The switch matrix 10 operates as hereinabove described by switching the luminance signal to the first face of each of the piezoelectric members as hereinabove described. Each of the piezoelectric members 78 in response thereto causes a measured change in orientation of the respective one of the mirrors 80 mounted thereto. Each of the mirrors 80 thereby modulates the light intensity reflected therefrom as described in the above referenced applications. The modulated light intensity from each of the mirrors 80 corresponds to one of the pixels. The substrate 76 may be a ceramic substrate.

It is contemplated that the switch matrices of the present invention be further packaged into integrated circuits 100, as shown in FIG. 7. The individual integrated circuits 100 may be further assembled in forming a larger matrix. The integrated circuits 100 of FIG. 7 are exemplarily shown as being 88 matrices.

In an exemplary switch matrix formed by assembling a plurality of integrated circuits 100, as shown in FIG. 7, the clock pulses for row and column enabling are passed from the two counters to a first column and first row of switch matrix integrated circuits respectively, and from there to a subsequent such column and row, and so on. The various signals, such as clock pulses and luminance signal, are transmitted between adjacent integrated circuits by metal leads 102, constructed in accordance with the Tape Automated Bonding (TAB) technique commonly known in the art. on the exemplary integrated circuits 100, the metal leads 102 are on one side of the integrated circuit, and the metal plating 92 interconnections to the piezoelectric members 78 are on the other side.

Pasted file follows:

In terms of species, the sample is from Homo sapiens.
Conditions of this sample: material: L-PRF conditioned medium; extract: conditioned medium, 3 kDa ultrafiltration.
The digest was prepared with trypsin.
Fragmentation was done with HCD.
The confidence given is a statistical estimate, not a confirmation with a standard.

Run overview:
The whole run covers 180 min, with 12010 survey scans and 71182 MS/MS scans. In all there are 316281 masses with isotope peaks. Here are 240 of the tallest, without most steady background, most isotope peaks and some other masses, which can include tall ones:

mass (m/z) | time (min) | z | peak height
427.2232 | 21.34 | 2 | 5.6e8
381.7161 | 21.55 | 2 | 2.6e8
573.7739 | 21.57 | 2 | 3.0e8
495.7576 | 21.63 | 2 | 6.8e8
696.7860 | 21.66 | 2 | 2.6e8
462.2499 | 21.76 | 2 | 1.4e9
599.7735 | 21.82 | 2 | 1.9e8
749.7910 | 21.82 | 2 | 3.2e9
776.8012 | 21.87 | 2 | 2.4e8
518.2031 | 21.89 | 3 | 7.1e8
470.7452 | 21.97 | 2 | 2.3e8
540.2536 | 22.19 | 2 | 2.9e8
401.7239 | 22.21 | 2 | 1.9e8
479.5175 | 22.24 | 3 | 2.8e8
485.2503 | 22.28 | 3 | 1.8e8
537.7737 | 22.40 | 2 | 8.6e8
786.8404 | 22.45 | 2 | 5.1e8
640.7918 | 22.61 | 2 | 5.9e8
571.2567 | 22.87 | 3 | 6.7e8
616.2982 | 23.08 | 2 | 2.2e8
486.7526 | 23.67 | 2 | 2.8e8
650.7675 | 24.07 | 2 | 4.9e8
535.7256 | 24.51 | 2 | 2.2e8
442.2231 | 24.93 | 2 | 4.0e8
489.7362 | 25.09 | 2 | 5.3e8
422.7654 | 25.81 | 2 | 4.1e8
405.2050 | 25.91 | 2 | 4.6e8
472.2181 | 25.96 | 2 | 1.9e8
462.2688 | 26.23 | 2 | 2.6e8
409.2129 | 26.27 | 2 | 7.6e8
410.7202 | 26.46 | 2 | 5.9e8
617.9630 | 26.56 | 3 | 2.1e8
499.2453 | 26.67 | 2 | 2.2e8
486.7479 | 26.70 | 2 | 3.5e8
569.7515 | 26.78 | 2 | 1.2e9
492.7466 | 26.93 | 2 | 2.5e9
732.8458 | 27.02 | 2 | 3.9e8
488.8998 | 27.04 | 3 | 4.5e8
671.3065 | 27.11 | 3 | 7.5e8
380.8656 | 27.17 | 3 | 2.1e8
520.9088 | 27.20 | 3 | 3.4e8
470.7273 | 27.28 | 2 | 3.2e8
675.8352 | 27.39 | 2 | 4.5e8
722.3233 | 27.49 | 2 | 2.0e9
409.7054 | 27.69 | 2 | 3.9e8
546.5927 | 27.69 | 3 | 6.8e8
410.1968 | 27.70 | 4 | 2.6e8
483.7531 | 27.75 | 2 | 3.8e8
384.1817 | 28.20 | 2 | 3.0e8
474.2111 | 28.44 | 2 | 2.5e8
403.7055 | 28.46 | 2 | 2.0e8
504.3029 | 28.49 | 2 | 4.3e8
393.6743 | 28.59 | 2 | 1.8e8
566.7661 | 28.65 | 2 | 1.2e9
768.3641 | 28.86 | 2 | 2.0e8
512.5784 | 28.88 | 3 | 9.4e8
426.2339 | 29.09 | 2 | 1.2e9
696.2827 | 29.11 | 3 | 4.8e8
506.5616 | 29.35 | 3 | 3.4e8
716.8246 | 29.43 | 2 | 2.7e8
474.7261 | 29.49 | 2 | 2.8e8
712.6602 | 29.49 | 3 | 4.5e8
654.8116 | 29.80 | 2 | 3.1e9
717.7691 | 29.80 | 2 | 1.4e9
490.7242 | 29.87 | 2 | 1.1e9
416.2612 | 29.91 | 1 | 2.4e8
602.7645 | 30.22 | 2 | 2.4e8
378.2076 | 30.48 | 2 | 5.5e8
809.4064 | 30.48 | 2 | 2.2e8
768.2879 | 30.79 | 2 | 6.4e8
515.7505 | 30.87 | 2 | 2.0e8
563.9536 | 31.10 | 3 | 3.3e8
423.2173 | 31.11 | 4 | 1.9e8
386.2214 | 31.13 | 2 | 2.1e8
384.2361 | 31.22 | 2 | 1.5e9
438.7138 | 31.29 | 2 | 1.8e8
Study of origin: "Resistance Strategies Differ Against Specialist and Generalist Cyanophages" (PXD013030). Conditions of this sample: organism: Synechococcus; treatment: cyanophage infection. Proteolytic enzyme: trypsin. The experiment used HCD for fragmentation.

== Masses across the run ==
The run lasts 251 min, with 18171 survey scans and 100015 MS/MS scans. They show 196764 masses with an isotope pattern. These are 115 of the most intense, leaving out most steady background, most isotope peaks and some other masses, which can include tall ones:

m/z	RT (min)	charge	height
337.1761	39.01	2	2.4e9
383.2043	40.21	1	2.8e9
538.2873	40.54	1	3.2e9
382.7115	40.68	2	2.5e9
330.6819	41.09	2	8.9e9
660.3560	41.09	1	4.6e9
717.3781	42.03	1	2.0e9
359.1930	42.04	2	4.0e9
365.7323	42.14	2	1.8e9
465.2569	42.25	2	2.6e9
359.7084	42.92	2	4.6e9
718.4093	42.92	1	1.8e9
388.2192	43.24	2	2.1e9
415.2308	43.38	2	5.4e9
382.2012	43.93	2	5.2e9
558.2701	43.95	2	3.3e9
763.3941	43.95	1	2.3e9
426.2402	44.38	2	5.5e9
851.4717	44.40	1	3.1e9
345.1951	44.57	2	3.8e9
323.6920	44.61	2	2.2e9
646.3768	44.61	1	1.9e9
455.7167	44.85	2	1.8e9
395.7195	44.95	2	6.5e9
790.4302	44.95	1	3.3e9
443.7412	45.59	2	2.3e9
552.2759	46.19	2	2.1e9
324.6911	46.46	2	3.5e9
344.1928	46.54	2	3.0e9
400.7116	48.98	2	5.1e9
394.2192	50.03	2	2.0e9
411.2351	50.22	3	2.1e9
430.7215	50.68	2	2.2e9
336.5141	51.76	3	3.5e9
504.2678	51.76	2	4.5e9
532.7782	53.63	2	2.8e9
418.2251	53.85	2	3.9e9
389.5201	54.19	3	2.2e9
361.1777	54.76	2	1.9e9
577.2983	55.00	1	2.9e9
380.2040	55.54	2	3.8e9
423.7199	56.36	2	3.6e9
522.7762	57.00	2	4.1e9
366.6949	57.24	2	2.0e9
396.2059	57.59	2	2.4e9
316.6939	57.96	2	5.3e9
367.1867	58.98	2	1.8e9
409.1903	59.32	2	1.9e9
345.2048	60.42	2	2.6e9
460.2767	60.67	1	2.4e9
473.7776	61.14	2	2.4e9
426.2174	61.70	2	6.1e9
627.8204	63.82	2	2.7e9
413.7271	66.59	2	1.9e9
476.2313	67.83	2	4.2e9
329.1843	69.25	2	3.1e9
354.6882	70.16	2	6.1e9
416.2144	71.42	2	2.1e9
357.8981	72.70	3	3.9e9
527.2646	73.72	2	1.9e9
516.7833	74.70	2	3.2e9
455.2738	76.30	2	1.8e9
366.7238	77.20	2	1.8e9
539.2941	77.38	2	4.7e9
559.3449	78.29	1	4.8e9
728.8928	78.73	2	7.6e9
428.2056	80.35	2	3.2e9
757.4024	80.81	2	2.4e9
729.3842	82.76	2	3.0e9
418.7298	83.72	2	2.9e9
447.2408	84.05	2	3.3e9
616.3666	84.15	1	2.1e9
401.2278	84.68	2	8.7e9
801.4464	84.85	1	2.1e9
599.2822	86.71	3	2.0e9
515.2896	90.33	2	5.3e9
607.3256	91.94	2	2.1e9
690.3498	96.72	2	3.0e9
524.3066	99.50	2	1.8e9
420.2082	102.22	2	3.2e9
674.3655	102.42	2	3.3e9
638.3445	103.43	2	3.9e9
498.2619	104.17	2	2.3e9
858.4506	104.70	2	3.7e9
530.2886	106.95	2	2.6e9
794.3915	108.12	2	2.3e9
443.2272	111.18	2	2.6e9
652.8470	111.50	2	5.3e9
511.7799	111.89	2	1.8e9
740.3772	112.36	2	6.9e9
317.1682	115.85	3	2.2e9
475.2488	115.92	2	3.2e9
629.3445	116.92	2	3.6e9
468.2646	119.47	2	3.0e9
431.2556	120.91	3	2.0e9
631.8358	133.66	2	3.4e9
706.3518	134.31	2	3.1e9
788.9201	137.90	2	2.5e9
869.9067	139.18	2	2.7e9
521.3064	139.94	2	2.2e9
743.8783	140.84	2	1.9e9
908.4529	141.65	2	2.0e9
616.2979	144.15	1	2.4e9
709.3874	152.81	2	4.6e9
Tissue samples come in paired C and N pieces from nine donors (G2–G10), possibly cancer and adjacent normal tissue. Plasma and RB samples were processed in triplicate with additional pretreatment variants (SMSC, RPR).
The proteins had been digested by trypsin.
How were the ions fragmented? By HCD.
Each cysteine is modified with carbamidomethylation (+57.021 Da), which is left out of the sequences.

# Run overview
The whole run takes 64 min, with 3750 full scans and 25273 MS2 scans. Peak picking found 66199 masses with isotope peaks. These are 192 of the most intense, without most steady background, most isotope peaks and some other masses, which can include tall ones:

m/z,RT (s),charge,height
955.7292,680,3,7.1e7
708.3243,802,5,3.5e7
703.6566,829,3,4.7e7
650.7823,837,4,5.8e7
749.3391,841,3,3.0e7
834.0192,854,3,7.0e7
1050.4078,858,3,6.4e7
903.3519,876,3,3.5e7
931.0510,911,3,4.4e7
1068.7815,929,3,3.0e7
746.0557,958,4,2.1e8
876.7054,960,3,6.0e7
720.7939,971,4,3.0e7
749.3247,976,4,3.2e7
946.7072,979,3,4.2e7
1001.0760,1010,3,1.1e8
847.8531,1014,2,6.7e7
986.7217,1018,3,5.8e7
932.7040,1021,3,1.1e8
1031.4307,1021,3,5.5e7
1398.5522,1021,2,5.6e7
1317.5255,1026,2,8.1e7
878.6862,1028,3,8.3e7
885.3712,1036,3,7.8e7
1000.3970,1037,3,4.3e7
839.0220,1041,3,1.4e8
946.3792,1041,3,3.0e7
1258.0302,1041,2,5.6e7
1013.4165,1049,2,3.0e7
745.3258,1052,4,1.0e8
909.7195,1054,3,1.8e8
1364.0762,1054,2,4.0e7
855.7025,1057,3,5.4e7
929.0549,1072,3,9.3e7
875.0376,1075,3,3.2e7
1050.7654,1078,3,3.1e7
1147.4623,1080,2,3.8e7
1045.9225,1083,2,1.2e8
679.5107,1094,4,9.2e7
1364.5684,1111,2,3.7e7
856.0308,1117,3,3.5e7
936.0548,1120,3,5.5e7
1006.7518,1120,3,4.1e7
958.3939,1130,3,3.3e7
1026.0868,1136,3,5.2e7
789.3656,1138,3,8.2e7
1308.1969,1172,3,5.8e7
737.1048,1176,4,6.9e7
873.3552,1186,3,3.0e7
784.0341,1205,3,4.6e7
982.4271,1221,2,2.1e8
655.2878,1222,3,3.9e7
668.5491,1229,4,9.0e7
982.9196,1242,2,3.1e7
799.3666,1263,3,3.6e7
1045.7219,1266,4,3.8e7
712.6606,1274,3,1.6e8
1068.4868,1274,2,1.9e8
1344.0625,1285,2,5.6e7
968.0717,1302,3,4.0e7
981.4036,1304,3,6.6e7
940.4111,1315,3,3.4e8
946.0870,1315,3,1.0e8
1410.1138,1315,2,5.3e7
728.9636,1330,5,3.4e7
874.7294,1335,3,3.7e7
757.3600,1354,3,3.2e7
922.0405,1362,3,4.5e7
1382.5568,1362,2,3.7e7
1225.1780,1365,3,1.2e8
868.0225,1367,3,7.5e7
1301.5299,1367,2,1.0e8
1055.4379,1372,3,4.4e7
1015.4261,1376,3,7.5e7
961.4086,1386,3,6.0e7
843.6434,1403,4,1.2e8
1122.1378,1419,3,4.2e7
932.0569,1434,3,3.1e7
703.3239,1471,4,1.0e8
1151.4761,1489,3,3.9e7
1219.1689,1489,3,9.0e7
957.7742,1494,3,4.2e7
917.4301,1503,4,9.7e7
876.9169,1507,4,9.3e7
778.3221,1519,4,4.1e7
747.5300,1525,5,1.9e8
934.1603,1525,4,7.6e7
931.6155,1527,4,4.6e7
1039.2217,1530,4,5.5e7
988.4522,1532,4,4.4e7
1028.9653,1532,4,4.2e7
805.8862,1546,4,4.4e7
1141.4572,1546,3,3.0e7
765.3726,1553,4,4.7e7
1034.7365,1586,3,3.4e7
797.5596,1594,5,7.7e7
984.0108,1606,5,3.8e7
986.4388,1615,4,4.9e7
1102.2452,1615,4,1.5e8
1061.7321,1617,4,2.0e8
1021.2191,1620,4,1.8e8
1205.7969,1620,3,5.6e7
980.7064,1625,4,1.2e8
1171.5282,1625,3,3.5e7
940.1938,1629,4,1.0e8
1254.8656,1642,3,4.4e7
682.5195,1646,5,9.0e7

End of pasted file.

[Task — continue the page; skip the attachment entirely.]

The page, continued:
There has been described hereinabove a novel electronic switch matrix particularly adapted for a video display system. Those skilled in the art may now make numerous uses of and modifications to the above described exemplary preferred embodiment of the switch matrix without departing from the inventive concepts disclosed herein. Accordingly, the present invention is to be defined solely by the scope of the following claims.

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Referenced by
Citing PatentFiling datePublication dateApplicantTitle
US6346744Aug 22, 2000Feb 12, 2002Sarnoff CorporationIntegrated RF MN switch matrix
US7545081 *Nov 9, 2006Jun 9, 2009Samsung Electronics Co., Ltd.Piezoelectric RF MEMS device and method of fabricating the same
EP1093004A2 *Sep 18, 2000Apr 18, 2001Lucent Technologies Inc.Hybrid electro-optic device with combined mirror arrays
Classifications
U.S. Classification345/84, 348/E05.142, 345/55
International ClassificationG02B26/08, H04N5/74, G09G3/34
Cooperative ClassificationH04N5/7458, G09G3/346, G09G2300/08, G09G3/3493, G09G2310/02, G02B26/0858
European ClassificationG09G3/34P, G09G3/34E6, G02B26/08M4P, H04N5/74M6
Legal Events
DateCodeEventDescription
Oct 15, 2002FPExpired due to failure to pay maintenance fee
Effective date: 20020818
Aug 19, 2002LAPSLapse for failure to pay maintenance fees
Mar 5, 2002REMIMaintenance fee reminder mailed